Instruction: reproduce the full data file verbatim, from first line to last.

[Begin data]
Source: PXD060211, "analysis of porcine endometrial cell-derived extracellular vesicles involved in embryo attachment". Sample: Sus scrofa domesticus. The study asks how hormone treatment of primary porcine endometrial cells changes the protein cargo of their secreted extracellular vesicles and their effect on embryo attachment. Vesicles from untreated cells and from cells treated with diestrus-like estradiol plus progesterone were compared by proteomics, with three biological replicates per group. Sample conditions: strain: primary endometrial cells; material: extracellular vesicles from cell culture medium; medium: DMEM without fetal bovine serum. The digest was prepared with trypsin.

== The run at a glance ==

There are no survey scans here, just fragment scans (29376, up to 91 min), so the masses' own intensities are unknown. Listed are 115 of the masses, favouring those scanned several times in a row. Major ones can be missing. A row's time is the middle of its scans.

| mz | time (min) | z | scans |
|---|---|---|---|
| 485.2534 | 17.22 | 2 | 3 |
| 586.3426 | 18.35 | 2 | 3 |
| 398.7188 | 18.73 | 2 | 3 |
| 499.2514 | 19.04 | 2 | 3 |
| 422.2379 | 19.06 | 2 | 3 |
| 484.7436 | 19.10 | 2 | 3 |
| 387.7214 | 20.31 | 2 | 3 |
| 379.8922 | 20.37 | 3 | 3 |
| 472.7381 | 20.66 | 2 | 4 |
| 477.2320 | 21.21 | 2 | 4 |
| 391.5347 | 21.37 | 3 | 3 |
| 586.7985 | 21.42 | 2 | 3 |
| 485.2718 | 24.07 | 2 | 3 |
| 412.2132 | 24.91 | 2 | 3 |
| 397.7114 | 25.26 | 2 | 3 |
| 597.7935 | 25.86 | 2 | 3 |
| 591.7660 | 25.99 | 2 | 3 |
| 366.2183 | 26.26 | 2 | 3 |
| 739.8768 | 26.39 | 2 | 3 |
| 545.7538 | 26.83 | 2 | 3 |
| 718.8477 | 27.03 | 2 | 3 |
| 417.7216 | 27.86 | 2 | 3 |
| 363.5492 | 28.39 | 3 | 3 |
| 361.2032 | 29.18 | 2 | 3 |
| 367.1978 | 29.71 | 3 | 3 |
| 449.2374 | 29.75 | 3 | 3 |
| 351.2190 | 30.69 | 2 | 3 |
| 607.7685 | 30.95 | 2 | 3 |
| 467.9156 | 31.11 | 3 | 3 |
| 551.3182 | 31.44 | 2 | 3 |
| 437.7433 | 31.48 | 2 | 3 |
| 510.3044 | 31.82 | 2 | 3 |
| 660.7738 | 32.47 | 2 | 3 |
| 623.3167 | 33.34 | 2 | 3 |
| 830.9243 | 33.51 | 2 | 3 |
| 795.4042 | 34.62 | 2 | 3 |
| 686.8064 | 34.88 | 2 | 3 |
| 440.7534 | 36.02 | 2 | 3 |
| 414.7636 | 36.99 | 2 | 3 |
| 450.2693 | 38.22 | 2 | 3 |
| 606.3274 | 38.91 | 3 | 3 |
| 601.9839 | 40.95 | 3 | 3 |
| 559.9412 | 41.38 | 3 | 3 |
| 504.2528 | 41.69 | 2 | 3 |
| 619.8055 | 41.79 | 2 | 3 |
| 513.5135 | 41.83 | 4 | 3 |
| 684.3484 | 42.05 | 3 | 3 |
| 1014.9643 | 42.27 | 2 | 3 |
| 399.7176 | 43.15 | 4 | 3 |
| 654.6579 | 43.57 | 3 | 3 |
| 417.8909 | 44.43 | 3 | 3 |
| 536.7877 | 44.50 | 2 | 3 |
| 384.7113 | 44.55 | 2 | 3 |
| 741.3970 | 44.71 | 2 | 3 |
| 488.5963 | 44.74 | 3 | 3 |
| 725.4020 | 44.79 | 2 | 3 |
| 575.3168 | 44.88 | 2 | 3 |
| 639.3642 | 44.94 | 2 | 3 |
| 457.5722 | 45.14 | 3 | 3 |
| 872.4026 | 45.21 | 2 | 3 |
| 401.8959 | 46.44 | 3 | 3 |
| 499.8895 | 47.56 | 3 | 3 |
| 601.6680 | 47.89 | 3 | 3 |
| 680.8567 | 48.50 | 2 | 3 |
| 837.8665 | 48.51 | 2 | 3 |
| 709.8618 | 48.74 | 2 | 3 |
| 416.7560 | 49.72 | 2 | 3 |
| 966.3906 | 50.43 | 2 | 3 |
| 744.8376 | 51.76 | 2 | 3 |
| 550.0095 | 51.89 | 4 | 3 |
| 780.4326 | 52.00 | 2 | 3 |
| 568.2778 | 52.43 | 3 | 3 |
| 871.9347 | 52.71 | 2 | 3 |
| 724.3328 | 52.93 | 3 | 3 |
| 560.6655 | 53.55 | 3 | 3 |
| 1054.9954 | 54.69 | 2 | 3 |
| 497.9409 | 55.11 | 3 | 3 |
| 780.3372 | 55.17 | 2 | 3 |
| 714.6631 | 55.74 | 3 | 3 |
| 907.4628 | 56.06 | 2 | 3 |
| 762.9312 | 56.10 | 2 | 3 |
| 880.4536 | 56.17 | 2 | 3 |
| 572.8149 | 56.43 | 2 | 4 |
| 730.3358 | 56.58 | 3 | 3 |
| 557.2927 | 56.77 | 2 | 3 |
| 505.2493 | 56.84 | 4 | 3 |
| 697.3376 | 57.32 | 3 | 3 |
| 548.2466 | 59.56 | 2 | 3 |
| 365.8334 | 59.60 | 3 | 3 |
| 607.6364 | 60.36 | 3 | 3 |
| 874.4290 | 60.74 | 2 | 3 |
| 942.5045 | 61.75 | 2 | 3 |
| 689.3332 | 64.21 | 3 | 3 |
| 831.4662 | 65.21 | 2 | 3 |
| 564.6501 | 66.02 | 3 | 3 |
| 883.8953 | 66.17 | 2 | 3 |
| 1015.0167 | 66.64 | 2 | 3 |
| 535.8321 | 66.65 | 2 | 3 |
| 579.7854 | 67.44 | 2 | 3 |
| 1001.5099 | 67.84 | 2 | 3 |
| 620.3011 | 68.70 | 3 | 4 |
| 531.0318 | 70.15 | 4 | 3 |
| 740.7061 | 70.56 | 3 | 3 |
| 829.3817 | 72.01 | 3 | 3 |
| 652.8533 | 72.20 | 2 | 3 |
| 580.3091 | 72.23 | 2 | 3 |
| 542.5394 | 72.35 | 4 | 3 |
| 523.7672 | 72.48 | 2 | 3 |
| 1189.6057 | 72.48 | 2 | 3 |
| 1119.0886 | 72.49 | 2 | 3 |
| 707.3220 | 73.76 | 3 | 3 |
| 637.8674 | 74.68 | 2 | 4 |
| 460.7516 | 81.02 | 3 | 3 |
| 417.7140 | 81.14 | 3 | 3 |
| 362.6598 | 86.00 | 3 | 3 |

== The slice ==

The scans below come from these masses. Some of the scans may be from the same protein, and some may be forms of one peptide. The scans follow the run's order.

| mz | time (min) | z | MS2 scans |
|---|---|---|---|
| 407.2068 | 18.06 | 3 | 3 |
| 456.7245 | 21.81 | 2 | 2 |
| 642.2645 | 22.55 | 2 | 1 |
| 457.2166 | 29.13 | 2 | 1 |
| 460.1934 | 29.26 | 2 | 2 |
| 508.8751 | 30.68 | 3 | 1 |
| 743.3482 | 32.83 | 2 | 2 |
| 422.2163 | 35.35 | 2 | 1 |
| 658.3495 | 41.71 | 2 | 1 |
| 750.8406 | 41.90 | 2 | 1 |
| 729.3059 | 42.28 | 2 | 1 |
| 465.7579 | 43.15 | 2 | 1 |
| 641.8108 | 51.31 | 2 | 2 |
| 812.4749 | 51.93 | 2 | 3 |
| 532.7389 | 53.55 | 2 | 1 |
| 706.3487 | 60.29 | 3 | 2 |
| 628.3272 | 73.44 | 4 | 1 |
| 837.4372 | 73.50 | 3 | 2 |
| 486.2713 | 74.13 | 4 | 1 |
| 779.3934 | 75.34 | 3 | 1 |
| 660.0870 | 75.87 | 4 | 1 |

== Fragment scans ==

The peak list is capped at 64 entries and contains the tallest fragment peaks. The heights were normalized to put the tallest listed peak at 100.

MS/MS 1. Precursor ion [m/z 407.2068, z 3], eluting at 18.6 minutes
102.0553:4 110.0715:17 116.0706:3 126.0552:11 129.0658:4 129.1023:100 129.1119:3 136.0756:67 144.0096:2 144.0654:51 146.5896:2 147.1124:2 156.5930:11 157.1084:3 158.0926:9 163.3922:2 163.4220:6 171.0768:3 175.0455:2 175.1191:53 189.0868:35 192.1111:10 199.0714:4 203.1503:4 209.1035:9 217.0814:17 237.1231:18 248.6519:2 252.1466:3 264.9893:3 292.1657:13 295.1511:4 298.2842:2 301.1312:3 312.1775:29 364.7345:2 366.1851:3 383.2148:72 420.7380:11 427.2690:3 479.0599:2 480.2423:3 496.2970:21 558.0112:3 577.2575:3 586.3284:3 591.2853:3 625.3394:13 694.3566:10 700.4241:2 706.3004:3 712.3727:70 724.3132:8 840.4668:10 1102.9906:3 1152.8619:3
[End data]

Source: PXD060211, "analysis of porcine endometrial cell-derived extracellular vesicles involved in embryo attachment". Sample: Sus scrofa domesticus. The study asks how hormone treatment of primary porcine endometrial cells changes the protein cargo of their secreted extracellular vesicles and their effect on embryo attachment. Vesicles from untreated cells and from cells treated with diestrus-like estradiol plus progesterone were compared by proteomics, with three biological replicates per group. Sample conditions: strain: primary endometrial cells; material: extracellular vesicles from cell culture medium; medium: DMEM without fetal bovine serum. The digest was prepared with trypsin.

== The run at a glance ==

There are no survey scans here, just fragment scans (29376, up to 91 min), so the masses' own intensities are unknown. Listed are 115 of the masses, favouring those scanned several times in a row. Major ones can be missing. A row's time is the middle of its scans.

| mz | time (min) | z | scans |
|---|---|---|---|
| 485.2534 | 17.22 | 2 | 3 |
| 586.3426 | 18.35 | 2 | 3 |
| 398.7188 | 18.73 | 2 | 3 |
| 499.2514 | 19.04 | 2 | 3 |
| 422.2379 | 19.06 | 2 | 3 |
| 484.7436 | 19.10 | 2 | 3 |
| 387.7214 | 20.31 | 2 | 3 |
| 379.8922 | 20.37 | 3 | 3 |
| 472.7381 | 20.66 | 2 | 4 |
| 477.2320 | 21.21 | 2 | 4 |
| 391.5347 | 21.37 | 3 | 3 |
| 586.7985 | 21.42 | 2 | 3 |
| 485.2718 | 24.07 | 2 | 3 |
| 412.2132 | 24.91 | 2 | 3 |
| 397.7114 | 25.26 | 2 | 3 |
| 597.7935 | 25.86 | 2 | 3 |
| 591.7660 | 25.99 | 2 | 3 |
| 366.2183 | 26.26 | 2 | 3 |
| 739.8768 | 26.39 | 2 | 3 |
| 545.7538 | 26.83 | 2 | 3 |
| 718.8477 | 27.03 | 2 | 3 |
| 417.7216 | 27.86 | 2 | 3 |
| 363.5492 | 28.39 | 3 | 3 |
| 361.2032 | 29.18 | 2 | 3 |
| 367.1978 | 29.71 | 3 | 3 |
| 449.2374 | 29.75 | 3 | 3 |
| 351.2190 | 30.69 | 2 | 3 |
| 607.7685 | 30.95 | 2 | 3 |
| 467.9156 | 31.11 | 3 | 3 |
| 551.3182 | 31.44 | 2 | 3 |
| 437.7433 | 31.48 | 2 | 3 |
| 510.3044 | 31.82 | 2 | 3 |
| 660.7738 | 32.47 | 2 | 3 |
| 623.3167 | 33.34 | 2 | 3 |
| 830.9243 | 33.51 | 2 | 3 |
| 795.4042 | 34.62 | 2 | 3 |
| 686.8064 | 34.88 | 2 | 3 |
| 440.7534 | 36.02 | 2 | 3 |
| 414.7636 | 36.99 | 2 | 3 |
| 450.2693 | 38.22 | 2 | 3 |
| 606.3274 | 38.91 | 3 | 3 |
| 601.9839 | 40.95 | 3 | 3 |
| 559.9412 | 41.38 | 3 | 3 |
| 504.2528 | 41.69 | 2 | 3 |
| 619.8055 | 41.79 | 2 | 3 |
| 513.5135 | 41.83 | 4 | 3 |
| 684.3484 | 42.05 | 3 | 3 |
| 1014.9643 | 42.27 | 2 | 3 |
| 399.7176 | 43.15 | 4 | 3 |
| 654.6579 | 43.57 | 3 | 3 |
| 417.8909 | 44.43 | 3 | 3 |
| 536.7877 | 44.50 | 2 | 3 |
| 384.7113 | 44.55 | 2 | 3 |
| 741.3970 | 44.71 | 2 | 3 |
| 488.5963 | 44.74 | 3 | 3 |
| 725.4020 | 44.79 | 2 | 3 |
| 575.3168 | 44.88 | 2 | 3 |
| 639.3642 | 44.94 | 2 | 3 |
| 457.5722 | 45.14 | 3 | 3 |
| 872.4026 | 45.21 | 2 | 3 |
| 401.8959 | 46.44 | 3 | 3 |
| 499.8895 | 47.56 | 3 | 3 |
| 601.6680 | 47.89 | 3 | 3 |
| 680.8567 | 48.50 | 2 | 3 |
| 837.8665 | 48.51 | 2 | 3 |
| 709.8618 | 48.74 | 2 | 3 |
| 416.7560 | 49.72 | 2 | 3 |
| 966.3906 | 50.43 | 2 | 3 |
| 744.8376 | 51.76 | 2 | 3 |
| 550.0095 | 51.89 | 4 | 3 |
| 780.4326 | 52.00 | 2 | 3 |
| 568.2778 | 52.43 | 3 | 3 |
| 871.9347 | 52.71 | 2 | 3 |
| 724.3328 | 52.93 | 3 | 3 |
| 560.6655 | 53.55 | 3 | 3 |
| 1054.9954 | 54.69 | 2 | 3 |
| 497.9409 | 55.11 | 3 | 3 |
| 780.3372 | 55.17 | 2 | 3 |
| 714.6631 | 55.74 | 3 | 3 |
| 907.4628 | 56.06 | 2 | 3 |
| 762.9312 | 56.10 | 2 | 3 |
| 880.4536 | 56.17 | 2 | 3 |
| 572.8149 | 56.43 | 2 | 4 |
| 730.3358 | 56.58 | 3 | 3 |
| 557.2927 | 56.77 | 2 | 3 |
| 505.2493 | 56.84 | 4 | 3 |
| 697.3376 | 57.32 | 3 | 3 |
| 548.2466 | 59.56 | 2 | 3 |
| 365.8334 | 59.60 | 3 | 3 |
| 607.6364 | 60.36 | 3 | 3 |
| 874.4290 | 60.74 | 2 | 3 |
| 942.5045 | 61.75 | 2 | 3 |
| 689.3332 | 64.21 | 3 | 3 |
| 831.4662 | 65.21 | 2 | 3 |
| 564.6501 | 66.02 | 3 | 3 |
| 883.8953 | 66.17 | 2 | 3 |
| 1015.0167 | 66.64 | 2 | 3 |
| 535.8321 | 66.65 | 2 | 3 |
| 579.7854 | 67.44 | 2 | 3 |
| 1001.5099 | 67.84 | 2 | 3 |
| 620.3011 | 68.70 | 3 | 4 |
| 531.0318 | 70.15 | 4 | 3 |
| 740.7061 | 70.56 | 3 | 3 |
| 829.3817 | 72.01 | 3 | 3 |
| 652.8533 | 72.20 | 2 | 3 |
| 580.3091 | 72.23 | 2 | 3 |
| 542.5394 | 72.35 | 4 | 3 |
| 523.7672 | 72.48 | 2 | 3 |
| 1189.6057 | 72.48 | 2 | 3 |
| 1119.0886 | 72.49 | 2 | 3 |
| 707.3220 | 73.76 | 3 | 3 |
| 637.8674 | 74.68 | 2 | 4 |
| 460.7516 | 81.02 | 3 | 3 |
| 417.7140 | 81.14 | 3 | 3 |
| 362.6598 | 86.00 | 3 | 3 |

== The slice ==

The scans below come from these masses. Some of the scans may be from the same protein, and some may be forms of one peptide. The scans follow the run's order.

| mz | time (min) | z | MS2 scans |
|---|---|---|---|
| 407.2068 | 18.06 | 3 | 3 |
| 456.7245 | 21.81 | 2 | 2 |
| 642.2645 | 22.55 | 2 | 1 |
| 457.2166 | 29.13 | 2 | 1 |
| 460.1934 | 29.26 | 2 | 2 |
| 508.8751 | 30.68 | 3 | 1 |
| 743.3482 | 32.83 | 2 | 2 |
| 422.2163 | 35.35 | 2 | 1 |
| 658.3495 | 41.71 | 2 | 1 |
| 750.8406 | 41.90 | 2 | 1 |
| 729.3059 | 42.28 | 2 | 1 |
| 465.7579 | 43.15 | 2 | 1 |
| 641.8108 | 51.31 | 2 | 2 |
| 812.4749 | 51.93 | 2 | 3 |
| 532.7389 | 53.55 | 2 | 1 |
| 706.3487 | 60.29 | 3 | 2 |
| 628.3272 | 73.44 | 4 | 1 |
| 837.4372 | 73.50 | 3 | 2 |
| 486.2713 | 74.13 | 4 | 1 |
| 779.3934 | 75.34 | 3 | 1 |
| 660.0870 | 75.87 | 4 | 1 |

== Fragment scans ==

The peak list is capped at 64 entries and contains the tallest fragment peaks. The heights were normalized to put the tallest listed peak at 100.

MS/MS 1. Precursor ion [m/z 407.2068, z 3], eluting at 18.6 minutes
102.0553:4 110.0715:17 116.0706:3 126.0552:11 129.0658:4 129.1023:100 129.1119:3 136.0756:67 144.0096:2 144.0654:51 146.5896:2 147.1124:2 156.5930:11 157.1084:3 158.0926:9 163.3922:2 163.4220:6 171.0768:3 175.0455:2 175.1191:53 189.0868:35 192.1111:10 199.0714:4 203.1503:4 209.1035:9 217.0814:17 237.1231:18 248.6519:2 252.1466:3 264.9893:3 292.1657:13 295.1511:4 298.2842:2 301.1312:3 312.1775:29 364.7345:2 366.1851:3 383.2148:72 420.7380:11 427.2690:3 479.0599:2 480.2423:3 496.2970:21 558.0112:3 577.2575:3 586.3284:3 591.2853:3 625.3394:13 694.3566:10 700.4241:2 706.3004:3 712.3727:70 724.3132:8 840.4668:10 1102.9906:3 1152.8619:3